Will Donald Trump run for a second term in 2020? Does anyone in 2017 care about it? Only “the shadow” knows — the shadow campaign that the New York Times reports is preparing for a one-term Trump presidency. Among those keeping his options open is Vice President Mike Pence, whom the Times report is “creating an independent power base” and getting key personnel into position. Just in case, of course:
The vice president created his own political fund-raising committee, Great America Committee, shrugging off warnings from some high-profile Republicans that it would create speculation about his intentions. The group, set up with help from Jack Oliver, a former fund-raiser for George W. Bush, has overshadowed Mr. Trump’s own primary outside political group, America First Action, even raising more in disclosed donations.
Mr. Pence also installed Nick Ayers, a sharp-elbowed political operative, as his new chief of staff last month — a striking departure from vice presidents’ long history of elevating a government veteran to be their top staff member. Mr. Ayers had worked on many campaigns but never in the federal government. …
Mr. Pence has made no overt efforts to separate himself from the beleaguered president. He has kept up his relentless public praise and even in private is careful to bow to the president.
Mr. Pence’s aides, however, have been less restrained in private, according to two people briefed on the conversations. In a June meeting with Al Hubbard, an Indiana Republican who was a top economic official in Mr. Bush’s White House, an aide to the vice president, Marty Obst, said that they wanted to be prepared to run in case there was an opening in 2020 and that Mr. Pence would need Mr. Hubbard’s help, according to a Republican briefed on the meeting. Reached on the phone, Mr. Hubbard declined to comment.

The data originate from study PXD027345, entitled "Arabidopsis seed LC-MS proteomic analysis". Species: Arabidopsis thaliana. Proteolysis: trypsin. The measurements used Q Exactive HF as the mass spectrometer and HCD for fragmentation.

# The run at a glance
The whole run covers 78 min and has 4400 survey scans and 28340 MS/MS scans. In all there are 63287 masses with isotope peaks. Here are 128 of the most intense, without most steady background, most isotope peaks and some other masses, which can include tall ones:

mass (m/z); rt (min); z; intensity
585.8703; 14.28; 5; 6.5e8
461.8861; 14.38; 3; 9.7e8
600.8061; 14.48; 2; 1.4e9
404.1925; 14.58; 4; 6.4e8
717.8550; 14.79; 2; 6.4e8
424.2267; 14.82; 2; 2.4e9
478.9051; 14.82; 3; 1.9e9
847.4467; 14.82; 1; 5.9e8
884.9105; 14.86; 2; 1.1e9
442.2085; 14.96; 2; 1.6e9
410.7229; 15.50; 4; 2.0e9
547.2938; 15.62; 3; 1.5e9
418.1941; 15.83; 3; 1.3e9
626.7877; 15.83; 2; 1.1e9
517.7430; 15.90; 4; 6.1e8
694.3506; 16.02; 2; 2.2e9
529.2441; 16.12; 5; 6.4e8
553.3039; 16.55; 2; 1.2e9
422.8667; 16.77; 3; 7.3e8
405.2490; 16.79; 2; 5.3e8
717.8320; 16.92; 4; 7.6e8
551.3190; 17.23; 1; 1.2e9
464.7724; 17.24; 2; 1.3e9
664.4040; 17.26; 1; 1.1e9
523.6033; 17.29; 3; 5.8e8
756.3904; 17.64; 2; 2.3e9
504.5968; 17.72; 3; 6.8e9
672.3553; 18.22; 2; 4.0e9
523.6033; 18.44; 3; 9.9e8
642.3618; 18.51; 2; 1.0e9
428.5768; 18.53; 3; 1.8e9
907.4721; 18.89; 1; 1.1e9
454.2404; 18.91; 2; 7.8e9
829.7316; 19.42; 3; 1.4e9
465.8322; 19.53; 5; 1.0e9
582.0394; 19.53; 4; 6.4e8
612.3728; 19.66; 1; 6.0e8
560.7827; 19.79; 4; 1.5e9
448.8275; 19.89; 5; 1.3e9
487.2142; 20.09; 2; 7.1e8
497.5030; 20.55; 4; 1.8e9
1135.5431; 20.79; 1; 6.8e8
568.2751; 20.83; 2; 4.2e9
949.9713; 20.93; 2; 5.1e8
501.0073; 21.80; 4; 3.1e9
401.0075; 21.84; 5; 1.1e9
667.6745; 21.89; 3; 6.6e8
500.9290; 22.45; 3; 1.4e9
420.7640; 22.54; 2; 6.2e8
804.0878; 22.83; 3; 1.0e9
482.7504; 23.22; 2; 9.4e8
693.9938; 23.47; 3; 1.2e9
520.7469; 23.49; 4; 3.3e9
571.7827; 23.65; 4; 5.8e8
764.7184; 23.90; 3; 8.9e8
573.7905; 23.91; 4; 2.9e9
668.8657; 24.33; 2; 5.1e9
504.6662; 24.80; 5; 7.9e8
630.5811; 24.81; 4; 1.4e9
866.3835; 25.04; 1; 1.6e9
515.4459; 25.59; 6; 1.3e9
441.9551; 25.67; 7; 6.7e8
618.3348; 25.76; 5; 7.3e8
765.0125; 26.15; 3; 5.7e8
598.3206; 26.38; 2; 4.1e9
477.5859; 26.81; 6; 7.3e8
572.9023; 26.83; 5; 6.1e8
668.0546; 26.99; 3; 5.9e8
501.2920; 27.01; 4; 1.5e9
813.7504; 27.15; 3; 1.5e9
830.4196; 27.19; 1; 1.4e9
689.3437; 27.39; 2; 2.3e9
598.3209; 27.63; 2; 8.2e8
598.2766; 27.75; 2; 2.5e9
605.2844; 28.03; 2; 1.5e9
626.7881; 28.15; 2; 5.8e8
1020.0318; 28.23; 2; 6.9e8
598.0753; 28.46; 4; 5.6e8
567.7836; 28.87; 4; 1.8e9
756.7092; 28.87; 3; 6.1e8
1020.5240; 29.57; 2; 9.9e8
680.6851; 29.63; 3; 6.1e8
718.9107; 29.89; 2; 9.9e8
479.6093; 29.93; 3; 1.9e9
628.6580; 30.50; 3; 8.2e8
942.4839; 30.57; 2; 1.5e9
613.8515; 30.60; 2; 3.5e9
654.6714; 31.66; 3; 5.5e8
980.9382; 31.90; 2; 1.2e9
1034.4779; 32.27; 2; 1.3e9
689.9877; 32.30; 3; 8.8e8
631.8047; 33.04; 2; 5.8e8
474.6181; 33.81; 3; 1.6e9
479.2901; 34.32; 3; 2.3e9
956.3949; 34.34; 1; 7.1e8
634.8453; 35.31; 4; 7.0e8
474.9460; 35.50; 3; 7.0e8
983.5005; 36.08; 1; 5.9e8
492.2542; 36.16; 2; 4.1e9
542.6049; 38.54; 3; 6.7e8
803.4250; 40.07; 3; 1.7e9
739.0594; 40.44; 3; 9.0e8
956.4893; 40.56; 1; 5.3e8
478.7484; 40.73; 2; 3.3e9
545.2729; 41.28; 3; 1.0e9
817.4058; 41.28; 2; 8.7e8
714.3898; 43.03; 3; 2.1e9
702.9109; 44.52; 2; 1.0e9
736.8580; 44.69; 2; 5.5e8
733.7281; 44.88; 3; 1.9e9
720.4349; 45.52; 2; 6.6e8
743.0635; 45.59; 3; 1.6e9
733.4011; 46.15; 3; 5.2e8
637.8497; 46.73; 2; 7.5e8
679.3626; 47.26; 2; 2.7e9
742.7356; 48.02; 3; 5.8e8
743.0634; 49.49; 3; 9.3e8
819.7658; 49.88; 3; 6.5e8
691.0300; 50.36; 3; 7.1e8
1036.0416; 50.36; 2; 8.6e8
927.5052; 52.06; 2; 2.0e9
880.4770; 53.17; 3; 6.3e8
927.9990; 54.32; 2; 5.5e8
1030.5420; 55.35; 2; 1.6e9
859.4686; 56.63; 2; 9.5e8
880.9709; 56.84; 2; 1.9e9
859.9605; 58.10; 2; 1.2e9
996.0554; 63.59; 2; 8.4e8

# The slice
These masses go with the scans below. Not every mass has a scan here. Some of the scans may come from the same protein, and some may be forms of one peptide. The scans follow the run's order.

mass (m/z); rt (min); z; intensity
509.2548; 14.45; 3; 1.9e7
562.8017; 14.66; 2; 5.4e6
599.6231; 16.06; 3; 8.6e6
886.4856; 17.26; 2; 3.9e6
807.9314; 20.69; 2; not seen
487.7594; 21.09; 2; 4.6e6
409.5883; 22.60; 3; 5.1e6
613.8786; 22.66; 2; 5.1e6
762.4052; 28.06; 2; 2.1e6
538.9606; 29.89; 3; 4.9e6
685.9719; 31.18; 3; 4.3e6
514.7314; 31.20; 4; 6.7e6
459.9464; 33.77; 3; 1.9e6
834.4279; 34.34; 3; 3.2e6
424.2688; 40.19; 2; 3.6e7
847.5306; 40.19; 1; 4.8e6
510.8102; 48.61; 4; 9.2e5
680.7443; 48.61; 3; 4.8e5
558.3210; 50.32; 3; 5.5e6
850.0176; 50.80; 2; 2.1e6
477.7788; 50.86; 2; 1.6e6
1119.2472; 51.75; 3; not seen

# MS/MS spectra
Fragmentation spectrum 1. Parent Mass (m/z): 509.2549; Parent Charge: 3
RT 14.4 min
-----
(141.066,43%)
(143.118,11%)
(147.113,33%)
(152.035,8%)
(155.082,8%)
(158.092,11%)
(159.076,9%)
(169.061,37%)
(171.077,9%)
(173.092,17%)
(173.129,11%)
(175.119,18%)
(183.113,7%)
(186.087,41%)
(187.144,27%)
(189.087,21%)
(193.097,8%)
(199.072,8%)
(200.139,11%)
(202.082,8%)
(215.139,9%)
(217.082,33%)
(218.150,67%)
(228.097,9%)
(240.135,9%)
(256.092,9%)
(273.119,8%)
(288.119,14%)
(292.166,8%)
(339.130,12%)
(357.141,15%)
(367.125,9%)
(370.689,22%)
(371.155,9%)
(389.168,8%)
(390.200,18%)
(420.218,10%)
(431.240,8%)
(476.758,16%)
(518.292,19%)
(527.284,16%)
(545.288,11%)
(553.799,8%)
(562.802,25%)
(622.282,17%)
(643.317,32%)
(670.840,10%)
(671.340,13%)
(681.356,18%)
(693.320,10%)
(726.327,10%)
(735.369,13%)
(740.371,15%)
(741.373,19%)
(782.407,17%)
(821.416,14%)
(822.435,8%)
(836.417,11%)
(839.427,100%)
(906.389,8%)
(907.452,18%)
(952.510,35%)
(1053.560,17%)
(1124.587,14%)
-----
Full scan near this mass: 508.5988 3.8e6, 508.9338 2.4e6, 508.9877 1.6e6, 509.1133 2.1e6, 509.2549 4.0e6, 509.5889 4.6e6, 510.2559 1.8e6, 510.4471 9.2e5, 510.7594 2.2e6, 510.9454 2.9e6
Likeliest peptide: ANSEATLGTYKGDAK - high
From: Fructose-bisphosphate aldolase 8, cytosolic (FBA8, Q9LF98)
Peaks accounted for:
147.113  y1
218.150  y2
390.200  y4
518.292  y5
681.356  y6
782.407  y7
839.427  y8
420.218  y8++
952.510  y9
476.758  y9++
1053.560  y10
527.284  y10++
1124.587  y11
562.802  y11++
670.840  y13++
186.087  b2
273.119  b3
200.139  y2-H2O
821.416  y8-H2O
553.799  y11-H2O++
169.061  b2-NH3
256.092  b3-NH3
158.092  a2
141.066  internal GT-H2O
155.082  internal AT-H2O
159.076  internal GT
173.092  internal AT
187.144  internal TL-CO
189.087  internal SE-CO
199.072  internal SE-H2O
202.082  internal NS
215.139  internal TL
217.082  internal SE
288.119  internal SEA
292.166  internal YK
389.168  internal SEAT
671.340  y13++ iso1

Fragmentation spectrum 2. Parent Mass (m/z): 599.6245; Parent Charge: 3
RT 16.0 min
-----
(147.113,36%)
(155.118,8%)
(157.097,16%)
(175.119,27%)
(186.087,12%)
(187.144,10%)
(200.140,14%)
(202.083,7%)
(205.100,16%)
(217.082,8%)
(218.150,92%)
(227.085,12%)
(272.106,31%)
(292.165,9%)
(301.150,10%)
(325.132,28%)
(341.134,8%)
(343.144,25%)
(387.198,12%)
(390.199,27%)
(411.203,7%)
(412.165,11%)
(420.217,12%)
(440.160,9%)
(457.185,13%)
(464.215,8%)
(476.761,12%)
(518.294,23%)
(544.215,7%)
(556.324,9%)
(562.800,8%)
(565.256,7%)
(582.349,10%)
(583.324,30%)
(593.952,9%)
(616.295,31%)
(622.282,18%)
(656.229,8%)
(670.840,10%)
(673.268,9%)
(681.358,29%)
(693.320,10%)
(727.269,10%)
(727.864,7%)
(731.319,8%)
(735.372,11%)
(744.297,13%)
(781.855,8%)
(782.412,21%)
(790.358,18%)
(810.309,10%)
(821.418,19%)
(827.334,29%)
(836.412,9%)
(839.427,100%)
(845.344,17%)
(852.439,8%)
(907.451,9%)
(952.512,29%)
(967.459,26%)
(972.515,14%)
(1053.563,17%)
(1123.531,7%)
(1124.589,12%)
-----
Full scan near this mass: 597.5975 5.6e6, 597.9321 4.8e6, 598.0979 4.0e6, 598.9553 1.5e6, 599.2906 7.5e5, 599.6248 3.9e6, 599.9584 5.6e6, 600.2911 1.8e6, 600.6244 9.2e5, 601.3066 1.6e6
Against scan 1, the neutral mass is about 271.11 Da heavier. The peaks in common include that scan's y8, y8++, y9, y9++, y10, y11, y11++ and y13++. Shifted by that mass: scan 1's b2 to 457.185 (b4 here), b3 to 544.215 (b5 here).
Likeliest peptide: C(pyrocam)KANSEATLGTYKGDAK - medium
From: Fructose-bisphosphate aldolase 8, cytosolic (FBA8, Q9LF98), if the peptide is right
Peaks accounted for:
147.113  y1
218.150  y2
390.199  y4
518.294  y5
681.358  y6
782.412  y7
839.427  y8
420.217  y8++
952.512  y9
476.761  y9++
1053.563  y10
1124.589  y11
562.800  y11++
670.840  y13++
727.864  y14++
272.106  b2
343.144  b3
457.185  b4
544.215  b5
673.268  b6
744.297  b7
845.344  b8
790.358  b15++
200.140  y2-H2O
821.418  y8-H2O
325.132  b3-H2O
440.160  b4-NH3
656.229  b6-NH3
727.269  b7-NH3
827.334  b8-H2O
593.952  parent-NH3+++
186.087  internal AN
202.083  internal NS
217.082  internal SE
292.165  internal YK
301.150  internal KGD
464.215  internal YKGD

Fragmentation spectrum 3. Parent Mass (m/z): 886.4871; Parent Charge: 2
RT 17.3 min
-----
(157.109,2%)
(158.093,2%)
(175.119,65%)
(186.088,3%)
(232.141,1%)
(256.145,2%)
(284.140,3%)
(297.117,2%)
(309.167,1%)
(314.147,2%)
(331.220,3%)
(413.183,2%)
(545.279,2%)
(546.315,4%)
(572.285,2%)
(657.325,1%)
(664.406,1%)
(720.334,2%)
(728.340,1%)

Pence wasted little time in responding to this report, calling it “laughable and absurd,” and using the opportunity to lionize Trump:
Vice President Pence on Sunday sought to tamp down speculation that he is preparing for his own 2020 White House bid, characterizing the notion as “both laughable and absurd.”
“My entire team will continue to focus all our efforts to advance the President’s agenda and see him re-elected in 2020,” Pence said in the statement in which he praised President Trump’s work on job creation, rebuilding the military and fighting terrorism. …
“The American people know that I could not be more honored to be working side by side with a president who is making America great again,” Pence said, asserting that the media has been trying to divide the Trump administration.
It’s absurd for Pence, surely. The only political path for a sitting VP to challenge for the party’s nomination is in the case of a retirement by the incumbent. The only time in recent memory that such a move took place was in 1968, when Lyndon Johnson declined to run for a second term of his own. Only then did VP Hubert Humphrey throw his hat in the ring, with LBJ’s blessing, and won by focusing all of his efforts on caucus states (then the vast majority at 36). Pence will have no room to push aside Trump, nor does it appear to be his desire.
That doesn’t mean that other Republicans will refrain from challenging Trump in the primaries. John Kasich has all but declared his intent to test the waters in 2020, and Trump’s consistently low approval ratings will act as an incentive too, no matter how reliable they turn out to be. Usually, the party’s fundraising infrastructure and discipline discourage serious bids against incumbent presidents, but occasionally a president angers enough in the party to open up a tough internecine fight. That’s what happened in 1968 with Eugene McCarthy and Robert Kennedy to convince LBJ to retire, to Gerald Ford in 1976 with Ronald Reagan, in 1980 with Ted Kennedy and Jimmy Carter, and in 1992 with Pat Buchanan and George H. W. Bush.
What do all those have in common? The incumbent party lost the general election. That will be the White House response to any such campaigns, should they actually arise. If the GOP suffers a wipeout in the House in next year’s midterms, that may not be enough to forestall a challenge. If, however, the Trump administration successfully instills enough discipline to get its agenda through Congress and manages some more wins in foreign policy like the UN vote this weekend on North Korea sanctions, the GOP may do all right in the midterms and eliminate the incentives for a challenge in 2020.